Exposing Astroturfing As Only John Oliver Can

Astroturfing is the deceptive practice of presenting an orchestrated public relations or marketing campaign under the guise of unsolicited comments from members of the public. The term originated from the artificial grass astroturf applied to an artificial  grass-roots campaign.

Astroturfing is rampant across industries that are inextricably connected to health: Food, beverages, climate, and safety, just to name a few. Oliver humorously calls out:

The 18-minute segment is filled with media literacy gems (and fair warning: plenty of profanity since it’s HBO afterall). Oliver calls out the “Dr. Evil” of the public relations industry (Rick Berman) for a transparent lack of transparency. Oliver also points out the ridiculosity in the lobbying efforts of “Citizens for Fire Safety” (a front group for chemical companies that manufacture fire retardants) and its attempt to promote fire retardants through the paid testimony of a paid doctor who can’t keep his story straight. Oliver shows footage from the brilliant 2014 documentary film “Merchants of Doubt” (based on the book by Erik M. Conway and Naomi Oreskes) directed by Robert Kenner and produced by Participant Media. The film is well worth watching as it peels back the veil on the public relations magic of the tobacco industry and how the playbook is replicated in other arenas, including that of climate change.

In this Last Week Tonight segment, Oliver also calls attention to the fumblings and falsehood of paid demonstrators (“Crowds on Demand”). But he also cautions viewers against assuming that everyone who dissents is paid as a crisis actor or as an astroturfer. It is a slippery slope when viewers take critical thinking to the extreme and become cynical and dispirited.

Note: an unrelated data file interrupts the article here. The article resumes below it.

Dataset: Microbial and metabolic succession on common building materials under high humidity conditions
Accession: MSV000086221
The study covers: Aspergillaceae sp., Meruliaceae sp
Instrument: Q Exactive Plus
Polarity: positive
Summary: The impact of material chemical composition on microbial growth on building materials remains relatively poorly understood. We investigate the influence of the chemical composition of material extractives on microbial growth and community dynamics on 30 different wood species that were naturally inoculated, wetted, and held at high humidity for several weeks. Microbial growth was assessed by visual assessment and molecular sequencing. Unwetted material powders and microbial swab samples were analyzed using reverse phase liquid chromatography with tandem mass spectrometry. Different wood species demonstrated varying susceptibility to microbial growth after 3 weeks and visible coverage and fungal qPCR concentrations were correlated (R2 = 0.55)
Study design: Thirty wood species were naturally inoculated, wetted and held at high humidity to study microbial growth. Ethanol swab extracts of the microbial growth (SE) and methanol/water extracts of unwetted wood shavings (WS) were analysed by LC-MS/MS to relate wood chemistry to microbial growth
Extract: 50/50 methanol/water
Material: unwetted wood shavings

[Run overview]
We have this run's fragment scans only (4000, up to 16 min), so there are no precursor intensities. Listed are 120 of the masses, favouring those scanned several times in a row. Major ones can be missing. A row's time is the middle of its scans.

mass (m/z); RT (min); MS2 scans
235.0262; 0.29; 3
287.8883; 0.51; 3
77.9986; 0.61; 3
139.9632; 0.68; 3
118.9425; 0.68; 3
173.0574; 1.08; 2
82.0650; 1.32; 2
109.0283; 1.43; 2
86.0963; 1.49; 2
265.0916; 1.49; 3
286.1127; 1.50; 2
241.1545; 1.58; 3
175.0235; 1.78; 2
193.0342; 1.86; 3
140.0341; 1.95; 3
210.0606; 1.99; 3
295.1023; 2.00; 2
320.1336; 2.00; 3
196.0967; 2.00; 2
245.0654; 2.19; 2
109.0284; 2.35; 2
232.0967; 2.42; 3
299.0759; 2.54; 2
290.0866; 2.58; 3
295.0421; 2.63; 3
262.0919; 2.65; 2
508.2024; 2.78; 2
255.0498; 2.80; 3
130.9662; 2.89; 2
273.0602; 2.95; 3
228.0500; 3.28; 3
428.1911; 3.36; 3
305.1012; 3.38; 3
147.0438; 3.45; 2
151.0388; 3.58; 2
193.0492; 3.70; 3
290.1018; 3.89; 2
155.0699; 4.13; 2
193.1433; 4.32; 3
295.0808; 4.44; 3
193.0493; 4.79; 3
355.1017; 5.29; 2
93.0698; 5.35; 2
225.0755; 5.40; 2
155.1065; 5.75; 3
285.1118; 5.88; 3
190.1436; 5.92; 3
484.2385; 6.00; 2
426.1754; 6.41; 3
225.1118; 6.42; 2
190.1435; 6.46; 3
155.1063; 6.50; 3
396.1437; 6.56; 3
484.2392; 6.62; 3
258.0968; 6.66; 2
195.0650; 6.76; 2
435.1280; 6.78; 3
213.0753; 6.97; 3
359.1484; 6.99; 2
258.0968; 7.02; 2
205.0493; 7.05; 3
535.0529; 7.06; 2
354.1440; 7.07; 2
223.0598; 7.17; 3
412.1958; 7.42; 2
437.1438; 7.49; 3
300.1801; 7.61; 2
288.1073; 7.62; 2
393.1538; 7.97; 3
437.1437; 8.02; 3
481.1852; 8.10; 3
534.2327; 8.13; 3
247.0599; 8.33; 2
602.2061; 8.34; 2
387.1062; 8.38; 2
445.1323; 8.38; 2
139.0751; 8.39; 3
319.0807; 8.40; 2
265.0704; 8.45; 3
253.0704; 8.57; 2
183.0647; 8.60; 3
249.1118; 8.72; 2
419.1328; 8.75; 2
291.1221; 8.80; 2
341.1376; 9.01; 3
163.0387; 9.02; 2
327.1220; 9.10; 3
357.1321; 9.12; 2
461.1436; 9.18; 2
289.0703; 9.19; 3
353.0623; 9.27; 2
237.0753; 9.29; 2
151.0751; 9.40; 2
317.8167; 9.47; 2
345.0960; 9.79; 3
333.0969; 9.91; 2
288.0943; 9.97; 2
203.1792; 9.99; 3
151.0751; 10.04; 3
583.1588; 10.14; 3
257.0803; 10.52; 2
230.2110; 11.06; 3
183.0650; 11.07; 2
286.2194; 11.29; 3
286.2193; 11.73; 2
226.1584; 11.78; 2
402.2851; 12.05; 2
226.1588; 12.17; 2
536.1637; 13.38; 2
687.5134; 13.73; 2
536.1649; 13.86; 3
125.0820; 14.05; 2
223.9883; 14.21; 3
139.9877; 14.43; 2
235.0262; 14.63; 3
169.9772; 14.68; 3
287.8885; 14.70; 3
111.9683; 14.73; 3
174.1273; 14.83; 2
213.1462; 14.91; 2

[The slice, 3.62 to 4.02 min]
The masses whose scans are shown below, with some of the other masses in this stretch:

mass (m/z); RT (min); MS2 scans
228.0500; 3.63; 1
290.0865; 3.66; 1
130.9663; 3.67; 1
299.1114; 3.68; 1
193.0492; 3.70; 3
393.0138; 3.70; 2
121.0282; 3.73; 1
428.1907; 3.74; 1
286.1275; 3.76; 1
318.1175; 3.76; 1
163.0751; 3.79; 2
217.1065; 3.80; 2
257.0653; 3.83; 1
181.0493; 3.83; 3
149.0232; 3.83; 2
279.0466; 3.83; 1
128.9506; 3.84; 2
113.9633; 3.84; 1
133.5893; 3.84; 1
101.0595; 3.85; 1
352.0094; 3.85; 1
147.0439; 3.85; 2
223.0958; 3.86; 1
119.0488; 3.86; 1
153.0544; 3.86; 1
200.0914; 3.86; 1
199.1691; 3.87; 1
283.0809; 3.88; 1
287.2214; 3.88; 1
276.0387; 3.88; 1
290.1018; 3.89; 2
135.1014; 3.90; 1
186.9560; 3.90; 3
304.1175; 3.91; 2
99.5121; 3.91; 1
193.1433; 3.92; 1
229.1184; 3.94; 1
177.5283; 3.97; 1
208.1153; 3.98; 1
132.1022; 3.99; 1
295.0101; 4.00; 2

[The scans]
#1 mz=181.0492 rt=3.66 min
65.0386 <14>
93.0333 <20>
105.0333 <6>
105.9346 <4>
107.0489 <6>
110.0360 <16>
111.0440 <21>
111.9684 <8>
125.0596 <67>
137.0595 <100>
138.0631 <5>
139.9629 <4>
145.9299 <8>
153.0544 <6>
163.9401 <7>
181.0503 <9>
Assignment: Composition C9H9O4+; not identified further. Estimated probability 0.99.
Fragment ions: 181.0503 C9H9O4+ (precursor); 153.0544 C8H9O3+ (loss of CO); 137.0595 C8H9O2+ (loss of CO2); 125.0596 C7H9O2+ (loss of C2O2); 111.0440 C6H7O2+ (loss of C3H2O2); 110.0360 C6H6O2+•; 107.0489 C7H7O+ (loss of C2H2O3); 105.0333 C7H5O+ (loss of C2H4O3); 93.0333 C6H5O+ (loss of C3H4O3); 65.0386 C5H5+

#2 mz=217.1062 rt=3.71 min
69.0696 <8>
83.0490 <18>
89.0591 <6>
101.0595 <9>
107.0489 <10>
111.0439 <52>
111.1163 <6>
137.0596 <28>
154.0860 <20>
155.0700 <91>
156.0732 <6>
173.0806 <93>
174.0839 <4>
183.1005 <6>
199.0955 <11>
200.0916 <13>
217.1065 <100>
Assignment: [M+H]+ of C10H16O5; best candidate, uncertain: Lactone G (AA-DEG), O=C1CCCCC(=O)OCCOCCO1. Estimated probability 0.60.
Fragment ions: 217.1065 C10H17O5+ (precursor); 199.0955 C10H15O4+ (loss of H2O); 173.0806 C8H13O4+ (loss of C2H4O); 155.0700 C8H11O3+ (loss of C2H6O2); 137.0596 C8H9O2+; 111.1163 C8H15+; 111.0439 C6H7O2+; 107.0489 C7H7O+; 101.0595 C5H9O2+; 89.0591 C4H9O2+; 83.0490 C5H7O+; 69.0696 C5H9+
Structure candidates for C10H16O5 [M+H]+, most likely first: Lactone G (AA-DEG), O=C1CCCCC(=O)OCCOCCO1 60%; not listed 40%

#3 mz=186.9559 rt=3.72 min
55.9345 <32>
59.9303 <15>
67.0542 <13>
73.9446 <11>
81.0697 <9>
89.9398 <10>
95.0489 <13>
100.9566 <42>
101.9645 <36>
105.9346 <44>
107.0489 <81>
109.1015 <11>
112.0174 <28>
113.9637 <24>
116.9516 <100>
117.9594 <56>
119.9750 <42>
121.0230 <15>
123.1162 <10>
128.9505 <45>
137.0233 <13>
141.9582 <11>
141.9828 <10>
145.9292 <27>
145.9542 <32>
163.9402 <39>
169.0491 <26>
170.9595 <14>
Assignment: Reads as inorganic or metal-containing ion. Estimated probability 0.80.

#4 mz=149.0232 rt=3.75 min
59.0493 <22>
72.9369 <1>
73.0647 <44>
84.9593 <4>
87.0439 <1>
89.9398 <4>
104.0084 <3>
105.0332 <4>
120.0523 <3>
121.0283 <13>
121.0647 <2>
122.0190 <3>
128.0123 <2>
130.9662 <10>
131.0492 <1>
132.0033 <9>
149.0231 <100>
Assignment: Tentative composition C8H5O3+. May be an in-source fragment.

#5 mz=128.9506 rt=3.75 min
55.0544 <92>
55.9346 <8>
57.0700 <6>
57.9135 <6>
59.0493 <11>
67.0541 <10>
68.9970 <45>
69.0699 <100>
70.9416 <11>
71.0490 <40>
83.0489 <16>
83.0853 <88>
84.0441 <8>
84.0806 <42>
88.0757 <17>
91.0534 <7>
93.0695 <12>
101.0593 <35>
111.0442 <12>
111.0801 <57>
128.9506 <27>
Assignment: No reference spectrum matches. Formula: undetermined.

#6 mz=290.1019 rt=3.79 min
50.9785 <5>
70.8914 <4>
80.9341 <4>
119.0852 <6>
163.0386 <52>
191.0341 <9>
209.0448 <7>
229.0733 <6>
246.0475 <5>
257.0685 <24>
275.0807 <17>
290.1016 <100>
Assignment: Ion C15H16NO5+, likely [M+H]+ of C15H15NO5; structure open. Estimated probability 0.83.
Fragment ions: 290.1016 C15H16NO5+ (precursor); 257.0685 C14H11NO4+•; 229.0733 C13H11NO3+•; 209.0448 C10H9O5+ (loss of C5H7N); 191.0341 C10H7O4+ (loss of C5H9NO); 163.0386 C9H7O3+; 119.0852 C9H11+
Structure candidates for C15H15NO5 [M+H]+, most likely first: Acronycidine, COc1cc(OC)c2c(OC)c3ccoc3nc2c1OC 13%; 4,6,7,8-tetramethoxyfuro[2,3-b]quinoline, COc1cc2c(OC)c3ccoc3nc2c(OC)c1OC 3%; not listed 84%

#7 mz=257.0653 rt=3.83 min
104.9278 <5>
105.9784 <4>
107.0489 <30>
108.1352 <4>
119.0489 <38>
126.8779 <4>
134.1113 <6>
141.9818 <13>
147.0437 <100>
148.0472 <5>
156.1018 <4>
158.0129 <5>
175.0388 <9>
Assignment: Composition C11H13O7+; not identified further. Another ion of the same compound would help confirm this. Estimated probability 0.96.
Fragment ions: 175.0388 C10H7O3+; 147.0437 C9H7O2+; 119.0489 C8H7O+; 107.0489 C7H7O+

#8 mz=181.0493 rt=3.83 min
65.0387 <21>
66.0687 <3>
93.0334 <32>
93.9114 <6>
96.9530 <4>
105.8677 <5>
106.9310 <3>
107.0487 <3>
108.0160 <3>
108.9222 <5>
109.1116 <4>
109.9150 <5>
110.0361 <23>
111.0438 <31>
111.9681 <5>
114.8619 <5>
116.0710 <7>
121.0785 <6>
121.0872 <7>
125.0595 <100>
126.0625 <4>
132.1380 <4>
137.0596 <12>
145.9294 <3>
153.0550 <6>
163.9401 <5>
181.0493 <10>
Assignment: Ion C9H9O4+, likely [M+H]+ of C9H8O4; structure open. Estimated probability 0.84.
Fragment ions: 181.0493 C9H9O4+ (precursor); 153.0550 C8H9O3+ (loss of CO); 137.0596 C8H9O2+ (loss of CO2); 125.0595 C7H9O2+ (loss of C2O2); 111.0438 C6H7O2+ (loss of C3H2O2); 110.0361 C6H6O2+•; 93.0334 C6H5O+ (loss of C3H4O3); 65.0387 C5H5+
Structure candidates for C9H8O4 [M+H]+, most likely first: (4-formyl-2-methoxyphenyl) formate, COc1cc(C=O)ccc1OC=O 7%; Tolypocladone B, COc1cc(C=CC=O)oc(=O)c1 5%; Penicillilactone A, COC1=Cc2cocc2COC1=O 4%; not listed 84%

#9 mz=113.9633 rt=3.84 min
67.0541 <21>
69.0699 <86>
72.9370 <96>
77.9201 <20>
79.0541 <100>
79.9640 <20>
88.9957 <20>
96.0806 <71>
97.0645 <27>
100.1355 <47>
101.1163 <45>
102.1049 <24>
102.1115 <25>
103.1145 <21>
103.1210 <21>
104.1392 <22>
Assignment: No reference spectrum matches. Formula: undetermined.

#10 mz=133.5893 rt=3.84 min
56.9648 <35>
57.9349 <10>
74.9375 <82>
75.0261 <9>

Ultimately, Oliver has a well-balanced call to action: More corporate transparency at the macro level and a healthy dose of media literacy education at the micro level. Or as Oliver says, “fighting candle fire with candle fire.” You’ll understand the reference after watching the video below. Enjoy.

Nutrition Education: The Political Version

The Atlantic offers an excellent conversation-starter video (5 minutes) about the myths of nutrition education that have been perpetuated throughout public schooling for decades. A food media literate person investigates the Food Pyramid with such questions as: “Whose interests are served?” “What is left out?” “Whose voices are excluded?” and “At what cost? And to whom?”

Remember learning about the food pyramid in health class? As it turns out, it was based on a lot of misinformation about nutrition. In this episode, we explore the source of some of the lasting myths about healthy foods and fitness and the new science shaping health class today.

The political pendulum continues to swing with the more recent Choose My Plate guidelines. Watch a unique health care-ful presentation below that explains it. Then apply the same media literacy questions to Choose My Plate: “Whose interests are served?” “What is left out?” “Whose voices are excluded?” and “At what cost? And to whom?”

You can learn more about applying media literacy principles to food media from Dr. Vanessa (Domine) Greenwood’s course Food Media Literacy.